While we were all eating, I was startled by a very large beetle hovering just behind my shoulder. It buzzed away and then returned a short time later to fly right into the middle of our conversation and land very definitively in my sister's salad. When she shooed it away, it flew/hopped clumsily over to Alice's place, who screamed - literally shrieked at the top of her lungs - "NO, I DON'T WANT IT!" and then dissolved into hysterical crying. It was simultaneously so, so hilarious and sad. I comforted her while shaking with laughter, with everyone in earshot cracking up as well. We wondered if she thought that her dear Auntie had actually meant to serve her a beetle for lunch on purpose.
After that exciting incident, we had a great time wandering through the delightfully classic diorama halls.
Dinosaur Hall displays were really engaging and interesting.
|this dinosaur had the stupidest arms. you can't tell from this photo, but they're basically on backwards.|
|Don't worry, Ivy. I'd never feed you to a T-Rex.|
|Looking for caterpillars|
|and finding them!|
|Ivy Bug enjoying a butterfly.|
|Two butterflies initiating some new life cycles...|
The butterfly in the photo above was flitting all along the vines growing over the arbor above the walkway. She was looking for a spot to lay her eggs and it was lucky she didn't choose the spot where I took her photo because it was totally in reach of grabby baby hands. I tried to help Ivy keep her hands to herself, but she was having a hard time following the rules.
I'm always afraid that such live performances will be terribly written/acted/produced, and that I'll be cringing the entire time with embarrassment and palpable discomfort. I was totally pleasantly surprised that the show was very well-written, directed, and performed. Mary Anning herself came to tell us all about how she happened to become a paleontologist - except, in her day, women weren't allowed to be educated as or become paleontologists, so she was considered a "fossil collector." At the end, Ms. Anning made sure to tell the girls in the audience that they were all able to become paleontologists if they wanted. We didn't have enough energy to make it to the next show, featuring a T-Rex puppet but we did see the costume waiting backstage as part of another of their gallery exhibits. I just kept imagining this, though.
On Sunday, my sister got some quality alone time with the girls while Jon and I went on a date. We decided to finally hit up the Norton Simon museum. I hadn't been since college and Jon had never been, so it was nice for both of us to visit with fresh eyes.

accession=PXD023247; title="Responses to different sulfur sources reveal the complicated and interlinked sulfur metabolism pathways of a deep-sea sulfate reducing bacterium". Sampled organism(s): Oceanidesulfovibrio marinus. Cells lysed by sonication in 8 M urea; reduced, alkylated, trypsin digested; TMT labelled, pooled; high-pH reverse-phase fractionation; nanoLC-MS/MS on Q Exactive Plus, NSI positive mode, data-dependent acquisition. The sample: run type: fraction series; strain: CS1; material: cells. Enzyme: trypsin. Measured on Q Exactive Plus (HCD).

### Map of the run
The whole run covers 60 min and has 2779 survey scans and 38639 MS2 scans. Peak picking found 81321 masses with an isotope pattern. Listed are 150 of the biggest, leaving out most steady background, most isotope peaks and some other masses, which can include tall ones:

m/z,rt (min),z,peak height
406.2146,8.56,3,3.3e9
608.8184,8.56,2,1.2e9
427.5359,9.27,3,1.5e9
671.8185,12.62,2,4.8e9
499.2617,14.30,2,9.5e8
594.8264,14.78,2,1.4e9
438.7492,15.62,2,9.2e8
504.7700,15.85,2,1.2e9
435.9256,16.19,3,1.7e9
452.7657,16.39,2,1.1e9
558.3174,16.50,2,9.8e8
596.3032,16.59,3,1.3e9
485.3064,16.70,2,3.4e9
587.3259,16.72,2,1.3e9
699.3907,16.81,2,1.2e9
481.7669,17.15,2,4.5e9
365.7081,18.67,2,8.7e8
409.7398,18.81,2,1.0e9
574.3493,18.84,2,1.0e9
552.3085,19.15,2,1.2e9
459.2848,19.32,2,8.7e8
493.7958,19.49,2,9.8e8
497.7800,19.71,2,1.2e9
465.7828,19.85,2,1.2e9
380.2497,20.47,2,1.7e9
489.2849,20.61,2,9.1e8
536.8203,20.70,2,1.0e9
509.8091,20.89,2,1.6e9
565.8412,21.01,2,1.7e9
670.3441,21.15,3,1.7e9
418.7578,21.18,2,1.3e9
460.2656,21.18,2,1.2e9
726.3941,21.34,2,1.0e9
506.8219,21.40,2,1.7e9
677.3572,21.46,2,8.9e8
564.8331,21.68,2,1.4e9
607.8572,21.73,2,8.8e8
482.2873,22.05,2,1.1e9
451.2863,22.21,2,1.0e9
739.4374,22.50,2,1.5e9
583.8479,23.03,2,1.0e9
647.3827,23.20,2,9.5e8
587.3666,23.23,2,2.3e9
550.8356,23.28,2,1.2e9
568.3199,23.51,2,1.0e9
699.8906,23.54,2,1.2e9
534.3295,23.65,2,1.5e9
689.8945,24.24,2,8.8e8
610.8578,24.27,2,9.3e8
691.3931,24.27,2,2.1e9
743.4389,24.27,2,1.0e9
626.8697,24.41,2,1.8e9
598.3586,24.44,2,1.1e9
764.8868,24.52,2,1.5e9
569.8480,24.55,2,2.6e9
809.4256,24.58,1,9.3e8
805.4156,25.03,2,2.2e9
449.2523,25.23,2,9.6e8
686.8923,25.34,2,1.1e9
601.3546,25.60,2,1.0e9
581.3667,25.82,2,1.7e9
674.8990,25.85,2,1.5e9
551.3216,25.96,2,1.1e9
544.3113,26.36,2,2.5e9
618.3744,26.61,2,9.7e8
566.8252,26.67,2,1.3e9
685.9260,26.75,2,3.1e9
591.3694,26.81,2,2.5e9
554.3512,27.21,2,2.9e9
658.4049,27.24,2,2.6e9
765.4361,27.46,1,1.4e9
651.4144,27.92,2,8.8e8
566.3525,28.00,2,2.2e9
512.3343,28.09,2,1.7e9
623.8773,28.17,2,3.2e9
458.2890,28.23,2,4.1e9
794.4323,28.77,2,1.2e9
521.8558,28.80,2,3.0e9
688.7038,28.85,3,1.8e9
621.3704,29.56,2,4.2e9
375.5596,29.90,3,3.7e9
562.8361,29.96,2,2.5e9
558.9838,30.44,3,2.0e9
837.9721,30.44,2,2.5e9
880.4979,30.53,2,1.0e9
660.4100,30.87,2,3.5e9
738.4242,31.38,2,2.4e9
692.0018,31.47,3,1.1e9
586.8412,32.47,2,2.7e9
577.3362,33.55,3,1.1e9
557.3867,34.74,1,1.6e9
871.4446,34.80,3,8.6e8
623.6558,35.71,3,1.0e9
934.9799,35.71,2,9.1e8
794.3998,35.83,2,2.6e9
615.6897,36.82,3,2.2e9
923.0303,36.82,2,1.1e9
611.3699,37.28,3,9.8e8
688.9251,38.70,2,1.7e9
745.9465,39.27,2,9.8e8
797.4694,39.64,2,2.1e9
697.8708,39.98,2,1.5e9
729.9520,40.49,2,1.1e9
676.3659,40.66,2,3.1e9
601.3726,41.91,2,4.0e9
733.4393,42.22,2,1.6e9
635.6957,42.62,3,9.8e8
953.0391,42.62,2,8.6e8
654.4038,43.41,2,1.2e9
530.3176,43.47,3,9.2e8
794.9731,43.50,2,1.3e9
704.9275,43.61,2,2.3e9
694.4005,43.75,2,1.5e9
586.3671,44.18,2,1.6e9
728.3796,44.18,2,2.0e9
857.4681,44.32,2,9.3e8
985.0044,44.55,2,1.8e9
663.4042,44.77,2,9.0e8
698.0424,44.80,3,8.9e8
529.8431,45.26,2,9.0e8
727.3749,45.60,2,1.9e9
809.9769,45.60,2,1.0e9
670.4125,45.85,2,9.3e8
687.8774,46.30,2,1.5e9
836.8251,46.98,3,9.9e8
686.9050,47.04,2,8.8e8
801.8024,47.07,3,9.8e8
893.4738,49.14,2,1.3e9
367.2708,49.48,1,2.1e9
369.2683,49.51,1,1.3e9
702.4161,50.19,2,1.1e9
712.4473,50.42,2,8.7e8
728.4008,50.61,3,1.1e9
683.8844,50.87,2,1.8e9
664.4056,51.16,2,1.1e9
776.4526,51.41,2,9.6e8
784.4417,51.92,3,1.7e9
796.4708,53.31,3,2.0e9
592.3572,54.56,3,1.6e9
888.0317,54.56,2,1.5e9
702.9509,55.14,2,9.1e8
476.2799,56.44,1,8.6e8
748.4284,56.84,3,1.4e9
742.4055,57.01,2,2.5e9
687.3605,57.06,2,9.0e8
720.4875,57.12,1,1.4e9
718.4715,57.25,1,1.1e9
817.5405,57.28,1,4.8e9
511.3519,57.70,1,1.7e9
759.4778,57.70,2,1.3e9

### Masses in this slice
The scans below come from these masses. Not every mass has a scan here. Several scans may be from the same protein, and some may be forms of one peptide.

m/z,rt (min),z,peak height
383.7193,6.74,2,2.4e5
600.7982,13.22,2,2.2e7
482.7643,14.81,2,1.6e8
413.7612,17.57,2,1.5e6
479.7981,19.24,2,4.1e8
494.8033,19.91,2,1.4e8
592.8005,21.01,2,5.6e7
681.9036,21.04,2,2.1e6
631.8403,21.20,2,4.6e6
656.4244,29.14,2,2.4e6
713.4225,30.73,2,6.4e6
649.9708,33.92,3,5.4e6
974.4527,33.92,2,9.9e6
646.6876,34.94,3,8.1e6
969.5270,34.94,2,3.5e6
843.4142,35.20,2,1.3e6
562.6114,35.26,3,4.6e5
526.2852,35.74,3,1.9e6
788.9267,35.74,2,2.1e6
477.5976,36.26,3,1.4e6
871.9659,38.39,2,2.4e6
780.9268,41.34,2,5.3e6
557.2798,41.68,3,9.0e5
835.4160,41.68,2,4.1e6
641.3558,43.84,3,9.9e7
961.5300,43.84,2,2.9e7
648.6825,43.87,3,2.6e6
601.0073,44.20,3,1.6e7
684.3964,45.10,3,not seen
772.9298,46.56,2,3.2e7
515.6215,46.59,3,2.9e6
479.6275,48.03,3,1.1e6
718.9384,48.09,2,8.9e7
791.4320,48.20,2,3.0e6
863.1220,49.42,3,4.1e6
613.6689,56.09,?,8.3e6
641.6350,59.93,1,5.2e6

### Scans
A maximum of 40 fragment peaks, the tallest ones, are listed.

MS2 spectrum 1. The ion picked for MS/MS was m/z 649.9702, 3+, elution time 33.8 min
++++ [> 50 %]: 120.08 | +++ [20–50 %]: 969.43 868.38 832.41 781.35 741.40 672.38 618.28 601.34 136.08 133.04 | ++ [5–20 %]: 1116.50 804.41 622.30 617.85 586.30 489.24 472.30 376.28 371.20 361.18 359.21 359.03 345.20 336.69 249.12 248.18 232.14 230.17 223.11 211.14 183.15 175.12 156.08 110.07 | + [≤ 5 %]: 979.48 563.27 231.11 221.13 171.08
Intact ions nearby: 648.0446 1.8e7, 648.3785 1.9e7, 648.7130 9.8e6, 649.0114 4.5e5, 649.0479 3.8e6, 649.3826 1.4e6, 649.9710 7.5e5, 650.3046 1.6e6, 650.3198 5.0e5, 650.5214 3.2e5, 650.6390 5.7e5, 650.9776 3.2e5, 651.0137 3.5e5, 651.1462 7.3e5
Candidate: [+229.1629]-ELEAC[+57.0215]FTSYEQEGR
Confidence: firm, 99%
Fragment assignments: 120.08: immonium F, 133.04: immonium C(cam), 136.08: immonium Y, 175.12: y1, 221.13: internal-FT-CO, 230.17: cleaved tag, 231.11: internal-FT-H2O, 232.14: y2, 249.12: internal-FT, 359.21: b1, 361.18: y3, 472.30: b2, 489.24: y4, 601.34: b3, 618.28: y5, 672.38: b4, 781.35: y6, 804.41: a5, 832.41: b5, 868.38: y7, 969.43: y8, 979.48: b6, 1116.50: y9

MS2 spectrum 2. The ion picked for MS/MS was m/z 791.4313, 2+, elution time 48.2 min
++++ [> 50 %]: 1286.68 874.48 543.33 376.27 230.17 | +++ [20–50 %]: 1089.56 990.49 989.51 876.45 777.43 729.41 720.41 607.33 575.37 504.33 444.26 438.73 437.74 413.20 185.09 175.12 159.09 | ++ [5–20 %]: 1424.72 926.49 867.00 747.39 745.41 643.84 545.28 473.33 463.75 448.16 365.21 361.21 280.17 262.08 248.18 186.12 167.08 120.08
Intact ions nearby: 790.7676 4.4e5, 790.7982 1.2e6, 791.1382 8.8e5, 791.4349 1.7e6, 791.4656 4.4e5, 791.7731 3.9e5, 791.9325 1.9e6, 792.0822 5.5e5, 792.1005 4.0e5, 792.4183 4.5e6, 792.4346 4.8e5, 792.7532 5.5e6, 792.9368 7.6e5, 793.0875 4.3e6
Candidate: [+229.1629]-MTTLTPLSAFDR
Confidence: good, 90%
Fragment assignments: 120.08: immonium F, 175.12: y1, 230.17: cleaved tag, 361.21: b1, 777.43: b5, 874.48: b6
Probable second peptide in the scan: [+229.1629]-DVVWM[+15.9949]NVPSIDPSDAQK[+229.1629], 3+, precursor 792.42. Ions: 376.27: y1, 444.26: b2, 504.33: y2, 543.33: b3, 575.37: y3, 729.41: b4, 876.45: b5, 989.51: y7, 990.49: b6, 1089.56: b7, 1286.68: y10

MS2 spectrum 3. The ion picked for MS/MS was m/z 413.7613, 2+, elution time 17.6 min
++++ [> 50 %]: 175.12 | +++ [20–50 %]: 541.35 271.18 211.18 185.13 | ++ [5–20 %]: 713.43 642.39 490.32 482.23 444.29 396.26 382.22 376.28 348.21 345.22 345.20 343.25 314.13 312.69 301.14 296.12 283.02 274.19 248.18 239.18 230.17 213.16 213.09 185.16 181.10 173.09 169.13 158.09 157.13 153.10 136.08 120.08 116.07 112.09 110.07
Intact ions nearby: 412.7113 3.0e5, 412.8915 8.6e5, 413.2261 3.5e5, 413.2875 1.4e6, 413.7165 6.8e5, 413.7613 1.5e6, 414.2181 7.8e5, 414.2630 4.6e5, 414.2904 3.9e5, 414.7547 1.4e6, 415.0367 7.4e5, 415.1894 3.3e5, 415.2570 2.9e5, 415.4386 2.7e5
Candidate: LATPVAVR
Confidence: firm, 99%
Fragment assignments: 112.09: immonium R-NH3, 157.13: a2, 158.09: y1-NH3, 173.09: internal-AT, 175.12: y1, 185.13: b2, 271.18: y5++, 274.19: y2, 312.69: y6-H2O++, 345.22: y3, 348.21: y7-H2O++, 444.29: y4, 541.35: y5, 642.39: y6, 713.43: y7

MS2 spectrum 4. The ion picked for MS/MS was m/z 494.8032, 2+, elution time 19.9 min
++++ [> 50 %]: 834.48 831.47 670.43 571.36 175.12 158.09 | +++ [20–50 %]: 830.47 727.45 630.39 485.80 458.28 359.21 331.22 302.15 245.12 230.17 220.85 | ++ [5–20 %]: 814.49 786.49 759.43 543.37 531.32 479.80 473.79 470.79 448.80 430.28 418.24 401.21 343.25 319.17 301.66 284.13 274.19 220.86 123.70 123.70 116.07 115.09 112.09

We started at the very beginning, because that's a very good place to start. Except that I think we actually started toward the middle, at the late end of the 14th-16th century gallery. Renaissance and post-Renaissance art just calms my heart. I love the compositions and the colors, the solidity and dependability. I know that I will always admire the translucent glow of the doughy skin, and the rich, velvety folds of fabric. I particularly enjoyed The Holy Women at the Sepulchre - Peter Paul Rubens for all of those reasons. There was another right next to it that I loved as well, but nothing in the online gallery jogged my memory. I also love the dramatic and romantic back stories and histories of each painting, like the huge Triumph of Virtue and Nobility Over Ignorance - Giovanni Battista Tiepolo. I love that "the bats symbolize ignorance, which refuses to see the light and wisdom of knowledge."
I wish I'd known how much I love art history when I still had a chance to study it in college.
I am less of a modern art fan. I usually find the histories and context just as interesting, but the art doesn't usually move me in the same profound ways. I respond to specific pieces much more selectively, as opposed to say, the entire genre of Renaissance sculpture. There were a few pieces in the Contemporary and Modern Art gallery that I enjoyed, like this Tall Figure IV, by Alberto Giacometti. I especially love the quote on the description, "The legs are only the mind's antenna to the earth." I feel like I've seen his work somewhere before that stood out to me, but looking through his Wiki page, I can't imagine where it would have been.
|"The legs are only the mind's antenna to the earth."|
I also loved this very fluid woman, and the way her shadow was of a slightly different woman.
Afterwards, we took leisurely stroll through the sculpture garden and gift shop, where we picked up some fun souvenirs for our littles. It's such a comprehensive and accessible museum, I'd love to bring Alice there soon so I can share my love of art history and inspire her earlier than I discovered my own enjoyment.
|she seemed startled by the freeway on-ramp sign and the cars whizzing past.|
|photos of waterlilies|
I'm a little behind in my photos and blogging, and you know, life in general. Maybe you are, too? What did you enjoy over the long holiday weekend?